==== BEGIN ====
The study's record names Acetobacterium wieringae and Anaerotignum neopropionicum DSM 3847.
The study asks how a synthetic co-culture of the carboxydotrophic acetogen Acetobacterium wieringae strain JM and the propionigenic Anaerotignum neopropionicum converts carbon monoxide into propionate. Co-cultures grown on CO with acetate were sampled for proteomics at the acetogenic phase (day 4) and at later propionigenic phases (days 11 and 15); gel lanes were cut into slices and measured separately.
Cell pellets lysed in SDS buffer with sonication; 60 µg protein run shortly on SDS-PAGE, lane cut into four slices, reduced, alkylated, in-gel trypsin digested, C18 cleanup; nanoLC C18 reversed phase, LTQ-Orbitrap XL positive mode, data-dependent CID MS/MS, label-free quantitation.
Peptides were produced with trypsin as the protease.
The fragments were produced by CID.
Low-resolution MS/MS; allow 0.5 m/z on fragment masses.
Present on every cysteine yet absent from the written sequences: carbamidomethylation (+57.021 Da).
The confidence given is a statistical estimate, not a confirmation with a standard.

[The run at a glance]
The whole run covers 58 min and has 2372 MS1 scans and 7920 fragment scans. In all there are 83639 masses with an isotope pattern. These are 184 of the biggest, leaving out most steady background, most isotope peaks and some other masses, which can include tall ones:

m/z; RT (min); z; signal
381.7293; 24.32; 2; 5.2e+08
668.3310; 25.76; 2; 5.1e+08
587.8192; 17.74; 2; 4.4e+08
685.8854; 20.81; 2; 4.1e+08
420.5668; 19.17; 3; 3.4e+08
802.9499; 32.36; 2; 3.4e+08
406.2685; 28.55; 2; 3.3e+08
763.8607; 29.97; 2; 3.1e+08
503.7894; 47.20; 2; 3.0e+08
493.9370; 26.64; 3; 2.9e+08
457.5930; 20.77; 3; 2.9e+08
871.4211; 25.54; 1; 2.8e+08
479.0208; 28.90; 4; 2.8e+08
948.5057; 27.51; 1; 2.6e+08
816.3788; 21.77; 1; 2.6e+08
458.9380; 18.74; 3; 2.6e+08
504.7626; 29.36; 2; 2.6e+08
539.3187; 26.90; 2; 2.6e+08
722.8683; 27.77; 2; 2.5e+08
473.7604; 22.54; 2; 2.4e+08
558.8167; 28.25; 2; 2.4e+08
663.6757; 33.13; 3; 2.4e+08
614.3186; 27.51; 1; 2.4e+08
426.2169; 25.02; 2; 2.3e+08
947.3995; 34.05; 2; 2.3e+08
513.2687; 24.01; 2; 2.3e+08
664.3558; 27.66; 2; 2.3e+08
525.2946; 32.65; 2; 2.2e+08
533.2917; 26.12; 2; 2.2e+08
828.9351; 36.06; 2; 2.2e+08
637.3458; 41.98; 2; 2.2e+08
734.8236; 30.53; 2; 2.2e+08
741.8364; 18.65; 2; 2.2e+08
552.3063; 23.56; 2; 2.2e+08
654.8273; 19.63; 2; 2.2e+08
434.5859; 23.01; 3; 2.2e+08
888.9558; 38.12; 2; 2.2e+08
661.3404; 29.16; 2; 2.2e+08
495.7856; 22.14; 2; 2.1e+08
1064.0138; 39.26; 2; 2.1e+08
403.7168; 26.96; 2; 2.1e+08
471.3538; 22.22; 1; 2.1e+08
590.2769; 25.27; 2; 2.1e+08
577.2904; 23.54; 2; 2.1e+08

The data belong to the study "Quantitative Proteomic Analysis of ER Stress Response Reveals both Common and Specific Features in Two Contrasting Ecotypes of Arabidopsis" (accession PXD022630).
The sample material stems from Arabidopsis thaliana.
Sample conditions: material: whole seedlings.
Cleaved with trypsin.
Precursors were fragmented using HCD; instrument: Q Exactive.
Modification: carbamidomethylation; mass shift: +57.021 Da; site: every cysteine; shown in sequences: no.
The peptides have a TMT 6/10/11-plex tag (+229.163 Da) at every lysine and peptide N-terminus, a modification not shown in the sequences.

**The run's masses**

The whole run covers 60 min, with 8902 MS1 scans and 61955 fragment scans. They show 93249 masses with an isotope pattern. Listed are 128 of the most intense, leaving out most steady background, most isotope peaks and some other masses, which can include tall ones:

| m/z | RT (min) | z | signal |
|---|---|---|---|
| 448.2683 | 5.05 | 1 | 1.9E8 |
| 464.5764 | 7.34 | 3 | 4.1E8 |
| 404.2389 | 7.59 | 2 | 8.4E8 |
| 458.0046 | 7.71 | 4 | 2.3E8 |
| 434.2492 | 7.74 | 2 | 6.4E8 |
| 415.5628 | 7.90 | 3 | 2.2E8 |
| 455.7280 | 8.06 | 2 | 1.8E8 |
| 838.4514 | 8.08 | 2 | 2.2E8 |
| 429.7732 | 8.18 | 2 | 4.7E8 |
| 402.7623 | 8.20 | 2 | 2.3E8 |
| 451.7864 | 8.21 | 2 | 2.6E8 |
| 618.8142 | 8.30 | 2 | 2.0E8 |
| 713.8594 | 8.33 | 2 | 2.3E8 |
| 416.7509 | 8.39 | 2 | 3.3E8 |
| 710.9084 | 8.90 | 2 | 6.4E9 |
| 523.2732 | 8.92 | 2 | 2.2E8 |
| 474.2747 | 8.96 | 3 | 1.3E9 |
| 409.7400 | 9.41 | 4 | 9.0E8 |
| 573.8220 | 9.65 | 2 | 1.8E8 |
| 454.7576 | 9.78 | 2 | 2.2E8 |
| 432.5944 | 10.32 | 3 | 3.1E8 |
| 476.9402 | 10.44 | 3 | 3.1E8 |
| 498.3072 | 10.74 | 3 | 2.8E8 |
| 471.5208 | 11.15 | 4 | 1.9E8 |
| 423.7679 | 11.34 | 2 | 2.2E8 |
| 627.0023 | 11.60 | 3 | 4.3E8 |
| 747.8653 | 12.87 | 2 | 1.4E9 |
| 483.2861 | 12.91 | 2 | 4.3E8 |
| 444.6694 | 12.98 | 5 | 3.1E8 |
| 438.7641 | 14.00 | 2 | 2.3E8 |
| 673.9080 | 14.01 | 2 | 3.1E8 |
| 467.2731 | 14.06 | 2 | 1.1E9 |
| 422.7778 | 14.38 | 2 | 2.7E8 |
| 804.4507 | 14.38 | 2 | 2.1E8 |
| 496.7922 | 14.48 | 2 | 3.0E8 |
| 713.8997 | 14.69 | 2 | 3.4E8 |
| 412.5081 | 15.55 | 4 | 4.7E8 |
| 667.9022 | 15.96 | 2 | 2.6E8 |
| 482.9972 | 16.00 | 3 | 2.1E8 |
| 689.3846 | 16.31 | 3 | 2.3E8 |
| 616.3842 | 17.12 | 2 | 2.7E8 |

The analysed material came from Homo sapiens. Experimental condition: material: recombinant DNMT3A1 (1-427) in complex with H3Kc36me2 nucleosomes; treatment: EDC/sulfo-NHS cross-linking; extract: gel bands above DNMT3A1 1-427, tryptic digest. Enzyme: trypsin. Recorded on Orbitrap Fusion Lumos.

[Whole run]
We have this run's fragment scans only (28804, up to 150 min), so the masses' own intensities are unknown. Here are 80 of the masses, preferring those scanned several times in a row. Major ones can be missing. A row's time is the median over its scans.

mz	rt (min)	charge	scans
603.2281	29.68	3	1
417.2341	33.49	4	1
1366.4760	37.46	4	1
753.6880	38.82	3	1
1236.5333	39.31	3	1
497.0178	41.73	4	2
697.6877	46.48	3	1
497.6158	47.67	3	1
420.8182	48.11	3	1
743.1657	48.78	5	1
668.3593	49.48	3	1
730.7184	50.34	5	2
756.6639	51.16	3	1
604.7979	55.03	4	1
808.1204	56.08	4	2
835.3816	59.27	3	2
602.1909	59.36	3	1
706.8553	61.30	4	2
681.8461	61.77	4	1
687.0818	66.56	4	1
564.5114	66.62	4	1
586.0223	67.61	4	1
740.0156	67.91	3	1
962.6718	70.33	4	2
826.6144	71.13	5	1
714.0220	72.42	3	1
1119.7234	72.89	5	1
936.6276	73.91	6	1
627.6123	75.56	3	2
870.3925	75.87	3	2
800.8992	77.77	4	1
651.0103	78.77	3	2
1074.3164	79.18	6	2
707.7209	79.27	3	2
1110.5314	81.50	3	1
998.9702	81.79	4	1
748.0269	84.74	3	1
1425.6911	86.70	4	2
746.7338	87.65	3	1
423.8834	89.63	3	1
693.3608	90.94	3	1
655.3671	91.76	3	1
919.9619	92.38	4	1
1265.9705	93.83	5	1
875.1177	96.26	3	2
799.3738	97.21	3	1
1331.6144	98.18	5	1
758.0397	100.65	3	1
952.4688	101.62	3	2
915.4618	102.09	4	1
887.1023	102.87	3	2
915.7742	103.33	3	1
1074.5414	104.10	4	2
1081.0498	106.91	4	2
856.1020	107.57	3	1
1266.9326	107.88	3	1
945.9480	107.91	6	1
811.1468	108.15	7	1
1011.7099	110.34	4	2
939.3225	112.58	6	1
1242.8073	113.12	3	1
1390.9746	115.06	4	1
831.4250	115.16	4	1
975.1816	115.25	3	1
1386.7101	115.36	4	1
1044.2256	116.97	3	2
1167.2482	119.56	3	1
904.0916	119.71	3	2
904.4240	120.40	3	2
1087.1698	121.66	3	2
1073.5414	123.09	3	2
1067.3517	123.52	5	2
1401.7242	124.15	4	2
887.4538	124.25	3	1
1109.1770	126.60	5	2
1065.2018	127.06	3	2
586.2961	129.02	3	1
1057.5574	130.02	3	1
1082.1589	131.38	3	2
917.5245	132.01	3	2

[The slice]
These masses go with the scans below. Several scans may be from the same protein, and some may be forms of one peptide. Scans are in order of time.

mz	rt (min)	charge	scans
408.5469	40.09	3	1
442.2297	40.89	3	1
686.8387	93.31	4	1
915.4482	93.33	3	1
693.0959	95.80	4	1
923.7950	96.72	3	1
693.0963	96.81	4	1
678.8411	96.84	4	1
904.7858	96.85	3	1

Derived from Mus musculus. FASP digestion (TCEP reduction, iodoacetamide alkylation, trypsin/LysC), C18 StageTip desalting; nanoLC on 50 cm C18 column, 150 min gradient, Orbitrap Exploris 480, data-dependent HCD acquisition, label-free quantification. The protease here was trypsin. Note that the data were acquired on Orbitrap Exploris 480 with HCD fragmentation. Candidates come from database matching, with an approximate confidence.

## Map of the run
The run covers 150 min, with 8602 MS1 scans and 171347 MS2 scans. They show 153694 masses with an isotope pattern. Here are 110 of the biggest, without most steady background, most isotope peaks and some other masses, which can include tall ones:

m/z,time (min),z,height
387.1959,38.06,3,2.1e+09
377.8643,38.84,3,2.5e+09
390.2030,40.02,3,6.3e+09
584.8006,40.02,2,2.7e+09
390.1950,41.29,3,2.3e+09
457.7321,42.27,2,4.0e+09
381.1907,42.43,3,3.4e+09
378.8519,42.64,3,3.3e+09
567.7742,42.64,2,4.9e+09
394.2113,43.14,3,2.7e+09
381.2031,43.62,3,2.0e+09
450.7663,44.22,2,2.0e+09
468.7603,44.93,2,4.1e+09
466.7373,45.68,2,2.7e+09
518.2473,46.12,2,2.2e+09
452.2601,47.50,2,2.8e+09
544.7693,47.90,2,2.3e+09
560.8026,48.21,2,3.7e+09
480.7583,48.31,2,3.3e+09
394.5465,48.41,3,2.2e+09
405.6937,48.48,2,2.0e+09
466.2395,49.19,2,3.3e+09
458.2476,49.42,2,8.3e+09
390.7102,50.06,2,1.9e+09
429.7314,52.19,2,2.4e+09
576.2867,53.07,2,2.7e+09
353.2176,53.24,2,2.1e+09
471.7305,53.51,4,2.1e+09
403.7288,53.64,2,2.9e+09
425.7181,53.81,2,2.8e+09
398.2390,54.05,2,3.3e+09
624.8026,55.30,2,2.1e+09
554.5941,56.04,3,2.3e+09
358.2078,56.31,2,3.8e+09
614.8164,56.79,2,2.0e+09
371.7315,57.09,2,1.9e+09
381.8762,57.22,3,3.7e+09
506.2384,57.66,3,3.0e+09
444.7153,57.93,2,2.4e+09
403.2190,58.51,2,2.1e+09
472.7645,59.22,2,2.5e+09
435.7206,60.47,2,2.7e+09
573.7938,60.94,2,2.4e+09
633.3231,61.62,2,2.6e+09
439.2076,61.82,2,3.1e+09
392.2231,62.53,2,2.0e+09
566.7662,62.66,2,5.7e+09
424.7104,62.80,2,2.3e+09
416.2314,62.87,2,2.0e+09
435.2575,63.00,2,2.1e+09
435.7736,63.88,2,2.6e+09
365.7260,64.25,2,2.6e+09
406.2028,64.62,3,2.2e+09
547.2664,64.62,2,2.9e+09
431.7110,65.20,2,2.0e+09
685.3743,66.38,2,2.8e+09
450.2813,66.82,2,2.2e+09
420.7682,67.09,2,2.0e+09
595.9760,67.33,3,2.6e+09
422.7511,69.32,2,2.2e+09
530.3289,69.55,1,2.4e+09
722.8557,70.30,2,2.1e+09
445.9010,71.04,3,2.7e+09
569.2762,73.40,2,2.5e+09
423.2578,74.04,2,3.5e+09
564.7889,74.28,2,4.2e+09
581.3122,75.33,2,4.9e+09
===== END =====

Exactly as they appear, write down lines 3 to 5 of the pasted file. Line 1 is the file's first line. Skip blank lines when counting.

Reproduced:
Cell pellets lysed in SDS buffer with sonication; 60 µg protein run shortly on SDS-PAGE, lane cut into four slices, reduced, alkylated, in-gel trypsin digested, C18 cleanup; nanoLC C18 reversed phase, LTQ-Orbitrap XL positive mode, data-dependent CID MS/MS, label-free quantitation.
Peptides were produced with trypsin as the protease.
The fragments were produced by CID.